Covid-19 has brought serious and wide-ranging, even revolutionary, adjustments to life in a very short period of time
By Mandy Nyama
As the Lockdown is being eased On this week’s MailOnline Health Column, I am going to share about
Covid 19 pandemic how it changed our normal way of living.
The recent Covid-19 pandemic has had significant psychological and social effects on the population.
Research has highlighted the impact on psychological well-being of the most exposed groups, the elderly, business community, children, students, and health workers, who are more likely to develop post-traumatic stress disorder, anxiety, depression, and other symptoms of distress.
The social distance and the security measures have affected the relationship among people and their perception of empathy toward others.
According to WHO Covid 19 Worldometer over 2.8million people have died from Covid 19 pandemic and cases recorded so far are over 130million and the most affected being the United States of America.
Zimbabwe has recorded 36 893 confirmed cases of Covid 19 pandemic and
1 523 confirmed deaths as at 2nd April 2021.
The Covid-19 pandemic led to a prolonged exposure to stress, as everything was on lockdown. It’s like the whole world was on standstill.
Having to stay indoors, avoid public places, keeping a distance from the people around us, and not attending social and religious gatherings resulted in mental breakdown for many, as they are not used to such kind of a life.
The security measures adopted in managing the pandemic had different consequences on individuals, according to the social role invested. Some segments of the population seem to be more exposed to the risk of anxious, depressive, and post-traumatic symptoms because they are more sensitive to stress e.g. Health Care Workers, Students, Children and the business community.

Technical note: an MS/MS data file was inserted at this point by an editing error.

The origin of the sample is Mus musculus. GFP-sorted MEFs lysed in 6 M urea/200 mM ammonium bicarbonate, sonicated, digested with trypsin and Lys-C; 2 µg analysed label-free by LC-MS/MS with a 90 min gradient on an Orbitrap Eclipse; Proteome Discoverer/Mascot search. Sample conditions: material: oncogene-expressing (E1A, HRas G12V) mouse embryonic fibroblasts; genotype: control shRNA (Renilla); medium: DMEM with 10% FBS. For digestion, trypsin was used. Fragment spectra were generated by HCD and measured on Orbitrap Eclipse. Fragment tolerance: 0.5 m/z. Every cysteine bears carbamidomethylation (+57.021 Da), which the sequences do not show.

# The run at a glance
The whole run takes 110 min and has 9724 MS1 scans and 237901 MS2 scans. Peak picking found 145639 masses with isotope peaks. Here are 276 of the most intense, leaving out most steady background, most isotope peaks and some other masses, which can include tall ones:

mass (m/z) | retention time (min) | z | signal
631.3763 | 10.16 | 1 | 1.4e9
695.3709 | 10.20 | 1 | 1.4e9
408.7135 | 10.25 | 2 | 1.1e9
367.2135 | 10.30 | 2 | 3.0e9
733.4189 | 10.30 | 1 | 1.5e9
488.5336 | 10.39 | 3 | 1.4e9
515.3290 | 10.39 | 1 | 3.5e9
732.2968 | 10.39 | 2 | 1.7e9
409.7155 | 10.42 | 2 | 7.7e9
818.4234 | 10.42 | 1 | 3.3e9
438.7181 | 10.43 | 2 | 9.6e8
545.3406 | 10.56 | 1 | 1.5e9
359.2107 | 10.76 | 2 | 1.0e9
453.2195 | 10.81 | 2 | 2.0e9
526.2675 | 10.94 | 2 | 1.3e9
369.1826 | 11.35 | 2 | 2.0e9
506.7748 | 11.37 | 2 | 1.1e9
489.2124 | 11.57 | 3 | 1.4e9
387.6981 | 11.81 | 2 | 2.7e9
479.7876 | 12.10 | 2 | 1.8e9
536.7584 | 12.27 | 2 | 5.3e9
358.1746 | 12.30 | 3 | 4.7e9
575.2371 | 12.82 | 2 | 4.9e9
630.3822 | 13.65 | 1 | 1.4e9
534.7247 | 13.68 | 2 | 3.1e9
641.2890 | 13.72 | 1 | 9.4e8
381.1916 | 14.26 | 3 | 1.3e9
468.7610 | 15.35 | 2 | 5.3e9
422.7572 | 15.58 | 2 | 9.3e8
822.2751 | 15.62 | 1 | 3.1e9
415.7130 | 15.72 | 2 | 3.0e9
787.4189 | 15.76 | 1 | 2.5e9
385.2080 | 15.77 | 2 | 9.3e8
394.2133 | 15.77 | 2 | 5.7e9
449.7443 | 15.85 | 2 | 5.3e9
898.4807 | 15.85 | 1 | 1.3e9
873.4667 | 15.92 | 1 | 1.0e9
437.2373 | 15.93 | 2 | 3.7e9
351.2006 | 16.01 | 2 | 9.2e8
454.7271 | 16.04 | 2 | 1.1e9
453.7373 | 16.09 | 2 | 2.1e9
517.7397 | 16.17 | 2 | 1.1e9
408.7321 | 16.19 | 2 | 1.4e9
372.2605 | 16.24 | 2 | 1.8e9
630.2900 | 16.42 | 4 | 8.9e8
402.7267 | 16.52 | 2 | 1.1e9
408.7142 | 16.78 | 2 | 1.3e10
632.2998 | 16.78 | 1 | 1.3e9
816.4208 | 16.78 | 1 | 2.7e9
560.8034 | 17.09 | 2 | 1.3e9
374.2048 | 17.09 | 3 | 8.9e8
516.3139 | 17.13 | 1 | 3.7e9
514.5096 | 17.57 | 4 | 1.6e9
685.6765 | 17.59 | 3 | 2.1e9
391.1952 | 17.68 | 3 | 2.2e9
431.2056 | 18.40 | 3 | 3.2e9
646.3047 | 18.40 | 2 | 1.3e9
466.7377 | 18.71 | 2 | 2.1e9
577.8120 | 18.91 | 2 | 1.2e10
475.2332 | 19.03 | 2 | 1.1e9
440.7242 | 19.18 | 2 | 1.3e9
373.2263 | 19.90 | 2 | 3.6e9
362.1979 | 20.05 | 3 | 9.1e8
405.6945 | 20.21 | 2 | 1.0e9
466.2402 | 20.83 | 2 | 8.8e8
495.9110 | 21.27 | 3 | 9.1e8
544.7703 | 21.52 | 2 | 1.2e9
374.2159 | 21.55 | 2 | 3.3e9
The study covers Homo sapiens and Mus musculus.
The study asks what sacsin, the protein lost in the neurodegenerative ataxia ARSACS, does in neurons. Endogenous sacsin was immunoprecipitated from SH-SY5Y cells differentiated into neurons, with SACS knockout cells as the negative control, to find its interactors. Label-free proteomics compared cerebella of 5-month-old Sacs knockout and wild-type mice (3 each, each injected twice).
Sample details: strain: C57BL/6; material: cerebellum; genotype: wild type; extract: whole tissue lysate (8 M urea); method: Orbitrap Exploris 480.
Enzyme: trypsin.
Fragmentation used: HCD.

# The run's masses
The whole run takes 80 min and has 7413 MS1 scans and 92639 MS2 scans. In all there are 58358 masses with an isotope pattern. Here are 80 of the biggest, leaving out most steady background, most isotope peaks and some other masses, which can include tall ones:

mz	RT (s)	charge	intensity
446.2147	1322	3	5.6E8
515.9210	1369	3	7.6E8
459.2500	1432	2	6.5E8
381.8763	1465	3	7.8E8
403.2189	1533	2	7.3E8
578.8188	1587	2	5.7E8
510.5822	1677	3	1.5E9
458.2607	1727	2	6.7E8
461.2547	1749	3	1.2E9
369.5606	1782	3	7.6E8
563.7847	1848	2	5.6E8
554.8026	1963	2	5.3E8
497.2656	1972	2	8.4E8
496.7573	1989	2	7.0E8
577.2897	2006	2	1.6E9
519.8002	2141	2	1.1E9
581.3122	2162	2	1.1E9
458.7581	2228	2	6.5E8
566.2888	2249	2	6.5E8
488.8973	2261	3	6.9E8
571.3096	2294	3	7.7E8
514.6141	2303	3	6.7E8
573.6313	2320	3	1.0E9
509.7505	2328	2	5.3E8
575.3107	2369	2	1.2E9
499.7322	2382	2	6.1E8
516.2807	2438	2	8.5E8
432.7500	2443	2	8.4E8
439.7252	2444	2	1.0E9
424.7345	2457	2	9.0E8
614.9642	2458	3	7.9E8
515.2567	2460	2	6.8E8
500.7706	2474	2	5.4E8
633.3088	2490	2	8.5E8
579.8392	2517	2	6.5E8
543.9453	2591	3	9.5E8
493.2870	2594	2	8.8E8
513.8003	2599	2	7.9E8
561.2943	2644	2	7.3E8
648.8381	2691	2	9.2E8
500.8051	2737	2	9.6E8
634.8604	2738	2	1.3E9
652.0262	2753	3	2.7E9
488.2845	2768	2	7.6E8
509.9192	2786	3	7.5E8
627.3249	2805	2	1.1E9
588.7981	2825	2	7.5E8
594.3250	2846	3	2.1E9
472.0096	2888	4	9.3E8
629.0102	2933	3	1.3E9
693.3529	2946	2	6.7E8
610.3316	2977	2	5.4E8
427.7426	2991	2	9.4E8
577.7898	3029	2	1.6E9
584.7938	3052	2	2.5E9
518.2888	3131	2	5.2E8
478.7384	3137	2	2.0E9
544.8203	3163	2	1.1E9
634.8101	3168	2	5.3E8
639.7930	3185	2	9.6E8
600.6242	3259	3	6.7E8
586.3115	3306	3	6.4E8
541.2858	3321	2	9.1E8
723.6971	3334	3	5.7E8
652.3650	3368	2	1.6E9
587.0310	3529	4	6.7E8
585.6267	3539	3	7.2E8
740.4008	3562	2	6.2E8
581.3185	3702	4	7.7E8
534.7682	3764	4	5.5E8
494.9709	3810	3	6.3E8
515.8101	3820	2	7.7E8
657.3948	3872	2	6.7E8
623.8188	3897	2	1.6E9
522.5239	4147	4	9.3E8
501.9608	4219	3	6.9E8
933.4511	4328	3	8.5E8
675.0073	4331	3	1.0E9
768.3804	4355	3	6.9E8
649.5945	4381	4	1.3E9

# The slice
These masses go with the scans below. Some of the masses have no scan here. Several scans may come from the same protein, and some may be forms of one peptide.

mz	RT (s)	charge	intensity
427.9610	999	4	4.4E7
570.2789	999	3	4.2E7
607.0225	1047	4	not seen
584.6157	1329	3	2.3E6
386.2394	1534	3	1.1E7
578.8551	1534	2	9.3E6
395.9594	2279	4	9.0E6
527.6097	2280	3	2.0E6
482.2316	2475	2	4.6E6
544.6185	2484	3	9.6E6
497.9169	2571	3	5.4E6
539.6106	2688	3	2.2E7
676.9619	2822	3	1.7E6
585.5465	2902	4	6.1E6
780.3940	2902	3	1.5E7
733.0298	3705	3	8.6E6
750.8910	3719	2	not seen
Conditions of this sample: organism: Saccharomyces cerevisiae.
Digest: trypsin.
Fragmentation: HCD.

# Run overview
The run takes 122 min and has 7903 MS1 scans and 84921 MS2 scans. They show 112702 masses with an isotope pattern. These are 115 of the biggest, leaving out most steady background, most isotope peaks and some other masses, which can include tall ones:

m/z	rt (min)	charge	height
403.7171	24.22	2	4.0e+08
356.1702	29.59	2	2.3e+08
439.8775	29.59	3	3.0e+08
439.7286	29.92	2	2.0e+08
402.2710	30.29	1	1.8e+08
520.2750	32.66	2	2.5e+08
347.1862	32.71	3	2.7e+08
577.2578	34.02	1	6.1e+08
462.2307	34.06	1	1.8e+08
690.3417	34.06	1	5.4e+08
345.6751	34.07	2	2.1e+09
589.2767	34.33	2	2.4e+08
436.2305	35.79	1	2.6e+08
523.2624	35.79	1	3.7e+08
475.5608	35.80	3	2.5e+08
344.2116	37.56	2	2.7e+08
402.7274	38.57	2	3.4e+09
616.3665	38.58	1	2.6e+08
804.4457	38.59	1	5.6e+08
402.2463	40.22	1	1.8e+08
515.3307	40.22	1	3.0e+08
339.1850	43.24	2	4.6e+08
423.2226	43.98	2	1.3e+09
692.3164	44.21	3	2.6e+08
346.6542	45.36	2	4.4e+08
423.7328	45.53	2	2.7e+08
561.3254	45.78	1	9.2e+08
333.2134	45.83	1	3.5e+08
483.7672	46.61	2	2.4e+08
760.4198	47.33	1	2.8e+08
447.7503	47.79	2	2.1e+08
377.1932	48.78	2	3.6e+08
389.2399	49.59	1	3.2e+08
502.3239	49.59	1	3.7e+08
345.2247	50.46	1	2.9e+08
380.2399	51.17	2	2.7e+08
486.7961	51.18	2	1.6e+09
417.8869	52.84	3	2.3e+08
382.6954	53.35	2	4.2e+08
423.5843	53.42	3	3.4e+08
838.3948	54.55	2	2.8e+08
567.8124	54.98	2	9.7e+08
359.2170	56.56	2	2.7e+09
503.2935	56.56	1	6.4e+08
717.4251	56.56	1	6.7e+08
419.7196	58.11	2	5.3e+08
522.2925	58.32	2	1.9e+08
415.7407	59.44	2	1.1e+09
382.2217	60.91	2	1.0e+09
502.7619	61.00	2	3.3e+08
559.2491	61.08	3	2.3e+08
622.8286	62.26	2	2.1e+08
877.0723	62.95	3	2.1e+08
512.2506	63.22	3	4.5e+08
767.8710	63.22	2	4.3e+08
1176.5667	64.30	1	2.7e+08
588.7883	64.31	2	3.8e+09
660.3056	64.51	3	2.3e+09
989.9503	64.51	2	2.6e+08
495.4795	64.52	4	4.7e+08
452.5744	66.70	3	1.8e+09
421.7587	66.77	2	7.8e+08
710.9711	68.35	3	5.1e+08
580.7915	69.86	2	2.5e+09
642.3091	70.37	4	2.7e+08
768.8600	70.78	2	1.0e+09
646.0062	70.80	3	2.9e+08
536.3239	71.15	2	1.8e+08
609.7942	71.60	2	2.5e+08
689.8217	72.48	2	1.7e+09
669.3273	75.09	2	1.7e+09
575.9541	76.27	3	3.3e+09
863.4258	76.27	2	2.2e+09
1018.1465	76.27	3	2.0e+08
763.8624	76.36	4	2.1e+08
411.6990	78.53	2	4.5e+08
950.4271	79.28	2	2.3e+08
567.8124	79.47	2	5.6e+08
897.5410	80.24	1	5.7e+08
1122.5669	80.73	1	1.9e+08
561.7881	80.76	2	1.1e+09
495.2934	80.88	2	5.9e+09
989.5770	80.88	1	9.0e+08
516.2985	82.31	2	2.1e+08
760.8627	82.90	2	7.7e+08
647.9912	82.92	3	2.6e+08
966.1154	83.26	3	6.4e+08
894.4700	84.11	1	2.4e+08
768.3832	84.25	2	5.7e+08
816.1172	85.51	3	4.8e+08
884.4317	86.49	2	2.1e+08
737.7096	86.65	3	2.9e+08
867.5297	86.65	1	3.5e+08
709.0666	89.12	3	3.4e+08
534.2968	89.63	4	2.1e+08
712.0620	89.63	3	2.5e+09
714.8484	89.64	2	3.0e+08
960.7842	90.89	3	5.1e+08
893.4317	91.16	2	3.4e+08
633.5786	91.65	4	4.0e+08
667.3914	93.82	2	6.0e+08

In recent months many countries have introduced the Covid 19 Vaccine as a mitigation measure.
Does this mean that Covid is about to be defeated via vaccination? The answer is a big NO.
Zimbabwe has vaccinated more than 88 000 people first Dose and more than 17 000 people second Dose according to the MOHCC.
Living with Covid-19 is a reality we have to accept. Public health experts have said there is a high likelihood that Covid-19 will become an endemic disease, meaning it will be present at all times, though likely at lower levels than it is now.
Covid-19 has changed how we live, work, learn and interact as social distance have led to a more virtual existence, both personally and professionally.
We know that Covid-19 will continue to be around, just like other infectious diseases. In the end, we have to understand the fate and truth of changing the way we used to live which seems to be a readily accepted practice.
Covid-19 has brought serious and wide-ranging, even revolutionary, adjustments to life in a very short period of time.
In the beginning, it felt strange to wear face masks at all times in public and to sanitise our hands regularly.
Having to stay indoors, avoid public places, keeping a distance from the people around us, and not attending social and religious gatherings are completely new to many of us. Individuals become single units. Social and cultural norms slowly dissolve in time.
Cultural method of greetings such as shaking hands and hugs with relatives and friends are against the recommended preventive behaviour now. Festive seasons and holy festivals are no longer celebrated like before.
Religious organisations are changing their practices, such as limiting or cancelling worship meetings.
However, there is another perspective to ponder on as we adapt to a new way of life. While some people continue to observe the standard operating procedures, many others feel they are no longer necessary and some never believed they were necessary in the first place.
Repeated reminders of physical distancing practices, hand washing, wearing of face masks, stay home pleas, and daily updates of morbidity and mortality via mass media channels can result in message fatigue (which refers to a state of being weary and tired of persistent exposure to similarly themed information).
Few studies have illustrated how reactance of the individual can modulate the negative effects of message fatigue. Reactance refers to the feeling a person has of having their freedom to choose taken away from them, hence limiting their range of activities.
Covid-19 has forced us to make adjustments to life in a very short time.
Covid 19 is still here, no complacency, continue to mask up, Sanitize, wash hands, maintain social distance, avoid gatherings, if need be stay at home and get vaccinated.
In Zimbabwe all government hospitals and clinics are vaccination centres. Keep checking for the vaccination information in the Media.
Happy April to you our valued readers.
Feedback: email@example.com. Professional Healthcare Worker. She holds a BTech in Health and Social Care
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